I have a couple of datasets with the same columns entered horizontally next to each other.

I have a data / facebook leads / facebook adspend column for thee moonth of january in column a, b, c and the same columns for the mounth of february in column e, f, g (but in a different order). What I want is to merge the data of both months vertically: So only have one dat / facebook leads / facebok adspend column.

So I want to automatically merge the data of all columns that have the same labels / headers vertically.

The problem is that is a quite large dataset and the columns are not in the same order and also it's dynamic, so each month there's a new set of data entered in the sheet. So I can't do it with a query formular, where I have to pick each array manually. What I'm looking for is a formula, that "scans" an the whole sheet, "find" the columns with a certain name and merges them vertically.

Here's the dataset: https://docs.google.com/spreadsheets/d/1DkPmrmDTpEGGD9wvpv1Z8uq0ge-YwHrbcG3WP4vi3aY/edit#gid=2100307022

  • 1
    your link goes nowhere
    – Blindspots
    Dec 30, 2022 at 0:43
  • sorry, now it works Dec 30, 2022 at 8:33

1 Answer 1


I've created a new sheet with the raw data and another with my possible solution. See if it's useful:

=SORT(SCAN(;A2:E2;LAMBDA(ag;va;{FLATTEN(FILTER('Raw Data'!A3:Z1000;'Raw Data'!A2:Z2=va))})))

enter image description here

Some latter clarifications for who may read this in the future:

in order for this to work and the rows be correctly alligned,you'll need to always have those 5 headers each time a new set of columns if added. If by chance some time it doesn't, include it or the sorting will be messed up. 2) In order to include more columns, if you know that the rows won't be that much (you can change the ranges to include all further columns: =SORT(SCAN(;A2:E2;LAMBDA(ag;va;{FLATTEN(FILTER('Raw Data'!A4:100;'Raw Data'!A2:2=va))}))) Just change 100 with some bigger or smaller number of your convenience. (Or insert new columns in between the existing range and not at the end, obviously that would work too)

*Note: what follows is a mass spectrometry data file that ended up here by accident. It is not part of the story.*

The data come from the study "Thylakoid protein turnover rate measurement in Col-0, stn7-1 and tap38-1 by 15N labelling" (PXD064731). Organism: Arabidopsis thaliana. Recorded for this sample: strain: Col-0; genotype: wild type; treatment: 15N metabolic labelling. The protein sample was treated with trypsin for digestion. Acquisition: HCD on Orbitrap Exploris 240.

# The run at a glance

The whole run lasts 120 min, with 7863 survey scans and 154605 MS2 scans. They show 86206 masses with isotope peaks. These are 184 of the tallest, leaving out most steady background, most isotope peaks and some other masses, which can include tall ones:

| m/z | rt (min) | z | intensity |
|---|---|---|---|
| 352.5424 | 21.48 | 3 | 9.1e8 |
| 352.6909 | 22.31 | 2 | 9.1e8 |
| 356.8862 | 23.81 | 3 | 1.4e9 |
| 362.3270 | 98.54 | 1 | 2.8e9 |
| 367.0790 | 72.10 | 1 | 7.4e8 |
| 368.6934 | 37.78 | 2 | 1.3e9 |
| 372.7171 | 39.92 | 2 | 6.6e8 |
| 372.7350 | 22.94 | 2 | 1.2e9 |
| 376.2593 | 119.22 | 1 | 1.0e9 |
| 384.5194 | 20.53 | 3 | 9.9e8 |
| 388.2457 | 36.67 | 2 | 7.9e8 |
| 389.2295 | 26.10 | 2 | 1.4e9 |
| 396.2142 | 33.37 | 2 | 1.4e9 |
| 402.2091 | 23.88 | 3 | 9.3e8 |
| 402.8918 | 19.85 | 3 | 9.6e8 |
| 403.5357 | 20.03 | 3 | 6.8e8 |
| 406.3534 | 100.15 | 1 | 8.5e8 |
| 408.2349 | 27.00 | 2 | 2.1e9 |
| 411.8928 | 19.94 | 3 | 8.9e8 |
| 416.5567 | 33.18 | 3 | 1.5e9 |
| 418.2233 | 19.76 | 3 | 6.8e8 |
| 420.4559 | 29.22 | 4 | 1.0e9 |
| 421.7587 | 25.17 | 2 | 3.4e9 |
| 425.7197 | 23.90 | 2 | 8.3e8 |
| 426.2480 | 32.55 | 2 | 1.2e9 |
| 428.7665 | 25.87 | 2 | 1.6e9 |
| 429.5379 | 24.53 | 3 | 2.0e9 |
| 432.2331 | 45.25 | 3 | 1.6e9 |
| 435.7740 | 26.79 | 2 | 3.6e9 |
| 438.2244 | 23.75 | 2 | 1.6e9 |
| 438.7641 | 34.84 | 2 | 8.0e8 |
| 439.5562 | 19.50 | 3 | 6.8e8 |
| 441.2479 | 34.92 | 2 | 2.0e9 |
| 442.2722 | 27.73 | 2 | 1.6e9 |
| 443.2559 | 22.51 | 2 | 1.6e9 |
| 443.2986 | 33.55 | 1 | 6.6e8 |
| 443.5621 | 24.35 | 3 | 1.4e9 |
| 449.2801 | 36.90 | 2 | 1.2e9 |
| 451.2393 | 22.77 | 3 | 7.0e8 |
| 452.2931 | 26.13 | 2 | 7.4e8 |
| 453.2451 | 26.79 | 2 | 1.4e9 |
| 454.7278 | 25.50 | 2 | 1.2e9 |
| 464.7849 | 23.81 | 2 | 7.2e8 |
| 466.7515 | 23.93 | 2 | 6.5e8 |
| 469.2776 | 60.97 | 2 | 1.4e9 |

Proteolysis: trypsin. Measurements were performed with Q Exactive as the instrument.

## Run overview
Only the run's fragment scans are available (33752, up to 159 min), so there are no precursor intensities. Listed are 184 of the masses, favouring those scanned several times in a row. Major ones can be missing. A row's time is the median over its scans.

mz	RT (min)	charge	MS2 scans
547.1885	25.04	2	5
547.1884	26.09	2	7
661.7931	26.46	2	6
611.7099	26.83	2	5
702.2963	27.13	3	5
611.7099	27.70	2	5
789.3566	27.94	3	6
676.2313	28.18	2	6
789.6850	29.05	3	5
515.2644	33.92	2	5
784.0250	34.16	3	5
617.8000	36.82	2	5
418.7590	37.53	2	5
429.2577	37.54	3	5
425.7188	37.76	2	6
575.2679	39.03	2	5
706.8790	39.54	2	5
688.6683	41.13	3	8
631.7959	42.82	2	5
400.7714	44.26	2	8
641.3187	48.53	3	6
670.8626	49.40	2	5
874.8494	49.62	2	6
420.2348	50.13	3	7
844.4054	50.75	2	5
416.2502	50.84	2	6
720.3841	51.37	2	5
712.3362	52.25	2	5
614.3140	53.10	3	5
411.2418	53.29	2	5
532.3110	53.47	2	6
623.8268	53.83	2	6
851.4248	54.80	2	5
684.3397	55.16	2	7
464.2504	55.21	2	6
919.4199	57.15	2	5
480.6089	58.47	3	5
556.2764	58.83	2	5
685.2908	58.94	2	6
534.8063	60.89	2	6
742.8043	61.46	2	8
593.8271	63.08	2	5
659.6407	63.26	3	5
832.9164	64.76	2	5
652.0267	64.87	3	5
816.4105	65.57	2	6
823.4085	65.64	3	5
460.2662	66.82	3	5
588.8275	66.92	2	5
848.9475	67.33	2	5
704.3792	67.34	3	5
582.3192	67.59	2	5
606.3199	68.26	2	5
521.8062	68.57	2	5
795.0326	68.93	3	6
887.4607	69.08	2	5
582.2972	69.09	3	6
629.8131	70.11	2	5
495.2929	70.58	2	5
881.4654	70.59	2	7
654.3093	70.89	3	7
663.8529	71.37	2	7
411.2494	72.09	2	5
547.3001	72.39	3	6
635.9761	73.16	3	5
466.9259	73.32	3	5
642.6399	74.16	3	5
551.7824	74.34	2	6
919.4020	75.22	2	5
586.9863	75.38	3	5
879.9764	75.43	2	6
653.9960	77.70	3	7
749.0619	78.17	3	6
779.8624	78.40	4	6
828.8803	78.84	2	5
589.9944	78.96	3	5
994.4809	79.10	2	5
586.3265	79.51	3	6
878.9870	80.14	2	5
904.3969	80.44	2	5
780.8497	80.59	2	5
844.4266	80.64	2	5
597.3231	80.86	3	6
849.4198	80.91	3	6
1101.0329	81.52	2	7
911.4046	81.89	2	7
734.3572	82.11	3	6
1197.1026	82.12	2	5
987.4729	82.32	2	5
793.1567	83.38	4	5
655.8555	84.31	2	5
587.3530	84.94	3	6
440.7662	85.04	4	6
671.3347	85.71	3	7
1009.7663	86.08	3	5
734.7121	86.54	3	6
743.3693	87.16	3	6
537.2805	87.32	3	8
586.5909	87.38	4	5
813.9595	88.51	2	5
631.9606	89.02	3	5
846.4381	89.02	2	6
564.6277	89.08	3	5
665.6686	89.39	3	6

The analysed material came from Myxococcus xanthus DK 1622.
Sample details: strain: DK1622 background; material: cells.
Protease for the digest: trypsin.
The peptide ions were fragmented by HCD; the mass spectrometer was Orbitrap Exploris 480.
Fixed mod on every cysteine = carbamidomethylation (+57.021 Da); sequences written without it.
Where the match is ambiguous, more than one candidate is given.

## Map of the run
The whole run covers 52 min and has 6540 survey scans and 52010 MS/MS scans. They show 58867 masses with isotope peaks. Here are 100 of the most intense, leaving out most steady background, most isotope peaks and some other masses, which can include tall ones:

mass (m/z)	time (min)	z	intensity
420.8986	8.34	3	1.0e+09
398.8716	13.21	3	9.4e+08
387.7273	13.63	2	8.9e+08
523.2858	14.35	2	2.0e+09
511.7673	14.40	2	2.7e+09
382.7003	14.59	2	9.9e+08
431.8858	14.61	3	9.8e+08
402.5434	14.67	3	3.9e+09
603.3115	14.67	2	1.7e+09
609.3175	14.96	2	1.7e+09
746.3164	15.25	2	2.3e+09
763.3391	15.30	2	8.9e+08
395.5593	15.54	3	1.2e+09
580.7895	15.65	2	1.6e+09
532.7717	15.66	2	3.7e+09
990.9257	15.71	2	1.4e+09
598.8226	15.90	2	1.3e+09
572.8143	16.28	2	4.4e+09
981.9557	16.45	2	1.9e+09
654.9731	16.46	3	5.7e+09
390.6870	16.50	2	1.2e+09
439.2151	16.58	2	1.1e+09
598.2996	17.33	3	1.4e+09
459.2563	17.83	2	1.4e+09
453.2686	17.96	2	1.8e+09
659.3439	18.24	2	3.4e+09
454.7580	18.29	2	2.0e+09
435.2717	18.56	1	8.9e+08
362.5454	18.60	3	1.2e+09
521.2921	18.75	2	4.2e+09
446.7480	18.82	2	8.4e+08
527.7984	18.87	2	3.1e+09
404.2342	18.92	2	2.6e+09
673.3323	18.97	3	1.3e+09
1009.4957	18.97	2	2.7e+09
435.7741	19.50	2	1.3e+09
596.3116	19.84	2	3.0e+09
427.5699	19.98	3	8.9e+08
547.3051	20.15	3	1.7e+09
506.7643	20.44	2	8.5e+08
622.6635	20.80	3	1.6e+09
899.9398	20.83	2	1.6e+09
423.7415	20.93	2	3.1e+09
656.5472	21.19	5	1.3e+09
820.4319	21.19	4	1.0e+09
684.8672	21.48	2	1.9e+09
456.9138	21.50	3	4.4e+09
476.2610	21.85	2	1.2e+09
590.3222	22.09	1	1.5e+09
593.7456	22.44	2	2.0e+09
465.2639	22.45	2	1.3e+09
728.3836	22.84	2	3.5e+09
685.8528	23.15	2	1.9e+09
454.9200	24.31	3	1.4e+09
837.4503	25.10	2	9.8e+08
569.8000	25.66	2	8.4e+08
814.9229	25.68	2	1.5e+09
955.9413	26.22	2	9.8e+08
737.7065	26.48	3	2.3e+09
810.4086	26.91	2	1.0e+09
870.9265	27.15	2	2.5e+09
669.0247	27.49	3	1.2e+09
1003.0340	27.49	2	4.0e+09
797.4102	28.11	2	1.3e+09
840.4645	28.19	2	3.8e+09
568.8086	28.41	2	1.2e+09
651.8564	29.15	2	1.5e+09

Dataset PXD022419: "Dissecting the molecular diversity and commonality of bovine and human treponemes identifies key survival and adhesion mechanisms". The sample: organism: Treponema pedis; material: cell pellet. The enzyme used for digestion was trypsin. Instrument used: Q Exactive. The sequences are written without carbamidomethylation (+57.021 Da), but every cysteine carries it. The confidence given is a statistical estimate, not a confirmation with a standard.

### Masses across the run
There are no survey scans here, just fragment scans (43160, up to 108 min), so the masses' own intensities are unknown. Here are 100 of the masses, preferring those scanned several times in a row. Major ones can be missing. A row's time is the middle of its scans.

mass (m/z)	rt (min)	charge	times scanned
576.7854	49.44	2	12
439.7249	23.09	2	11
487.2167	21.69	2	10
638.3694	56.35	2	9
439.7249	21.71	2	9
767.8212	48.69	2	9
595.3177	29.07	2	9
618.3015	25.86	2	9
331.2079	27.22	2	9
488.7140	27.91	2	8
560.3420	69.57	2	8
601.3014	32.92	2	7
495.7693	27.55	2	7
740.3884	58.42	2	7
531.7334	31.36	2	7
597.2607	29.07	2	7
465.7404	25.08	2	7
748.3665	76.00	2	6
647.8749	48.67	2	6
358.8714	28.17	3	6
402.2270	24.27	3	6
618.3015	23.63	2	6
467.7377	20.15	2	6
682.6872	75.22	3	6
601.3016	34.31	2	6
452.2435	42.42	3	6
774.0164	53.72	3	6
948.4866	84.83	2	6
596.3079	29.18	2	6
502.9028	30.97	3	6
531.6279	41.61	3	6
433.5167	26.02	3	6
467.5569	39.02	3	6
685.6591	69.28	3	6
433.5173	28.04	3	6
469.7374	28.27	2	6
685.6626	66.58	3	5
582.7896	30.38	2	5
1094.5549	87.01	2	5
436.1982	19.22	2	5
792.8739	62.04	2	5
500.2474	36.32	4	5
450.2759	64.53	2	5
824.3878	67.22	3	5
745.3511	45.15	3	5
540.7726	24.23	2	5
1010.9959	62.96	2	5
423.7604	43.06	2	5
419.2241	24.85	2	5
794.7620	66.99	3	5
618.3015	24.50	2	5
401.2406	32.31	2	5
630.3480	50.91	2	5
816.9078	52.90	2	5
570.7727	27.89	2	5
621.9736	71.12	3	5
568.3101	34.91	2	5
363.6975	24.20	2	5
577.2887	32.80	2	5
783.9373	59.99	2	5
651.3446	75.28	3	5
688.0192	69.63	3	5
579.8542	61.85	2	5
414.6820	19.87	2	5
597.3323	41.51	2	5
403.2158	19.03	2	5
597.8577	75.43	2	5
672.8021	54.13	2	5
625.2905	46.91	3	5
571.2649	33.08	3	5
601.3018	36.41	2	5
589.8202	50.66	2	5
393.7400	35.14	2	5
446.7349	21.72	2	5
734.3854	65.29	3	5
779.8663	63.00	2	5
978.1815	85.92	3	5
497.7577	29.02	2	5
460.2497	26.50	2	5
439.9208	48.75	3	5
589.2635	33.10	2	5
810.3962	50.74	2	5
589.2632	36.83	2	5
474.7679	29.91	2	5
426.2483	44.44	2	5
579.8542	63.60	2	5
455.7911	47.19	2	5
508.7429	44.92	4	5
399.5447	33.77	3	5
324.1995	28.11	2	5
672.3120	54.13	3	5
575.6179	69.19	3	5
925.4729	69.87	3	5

• thank you so much, this helps a lot!! The only thing is, that I don't quite understand it. Would you mind explaining it a little bit? I know it's probably a lot to ask, but it would really help me using it further. Dec 30, 2022 at 12:17
  • No problem: SCAN let me perform the same operation through the five headers of A2:E2 one by one (LAMBDA is just auxiliary of it for naming variables) I use FILTER to find the columns that match the headers, FLATTEN to join all those found columns in one. And finally I use SORT because FLATTEN would have the values mixed by its original rows. Let me know if it's helpful!
    – Martín
    Dec 30, 2022 at 12:39
  • ok this was very helpful Dec 30, 2022 at 13:28
  • still have a couple of questions if it's ok: =SORT(SCAN(;A2:E2;LAMBDA(ag;va;{FLATTEN(FILTER('Raw Data'!A3:Z1000;'Raw Data'!A2:Z2=va))}))) ag = is this the name of the lambda function? va = is actually a variable to store A2:E2? SCAN(**;**A2:E2 = the first semicolumn confuses me a bit (in the formula description it says that the first argument is the "first value" - but you don't need that in this case so you just leave it empty, correct? Dec 30, 2022 at 13:36
  • Right, it's a kind of "trick". SCAN is used for partial or accumulative calculations and sequences, for example. But by not using that argument it allows me to have the five independent columns in just one formula, that won't be possible with the limitations of another ARRAYFORMULAs
    – Martín
    Dec 30, 2022 at 13:48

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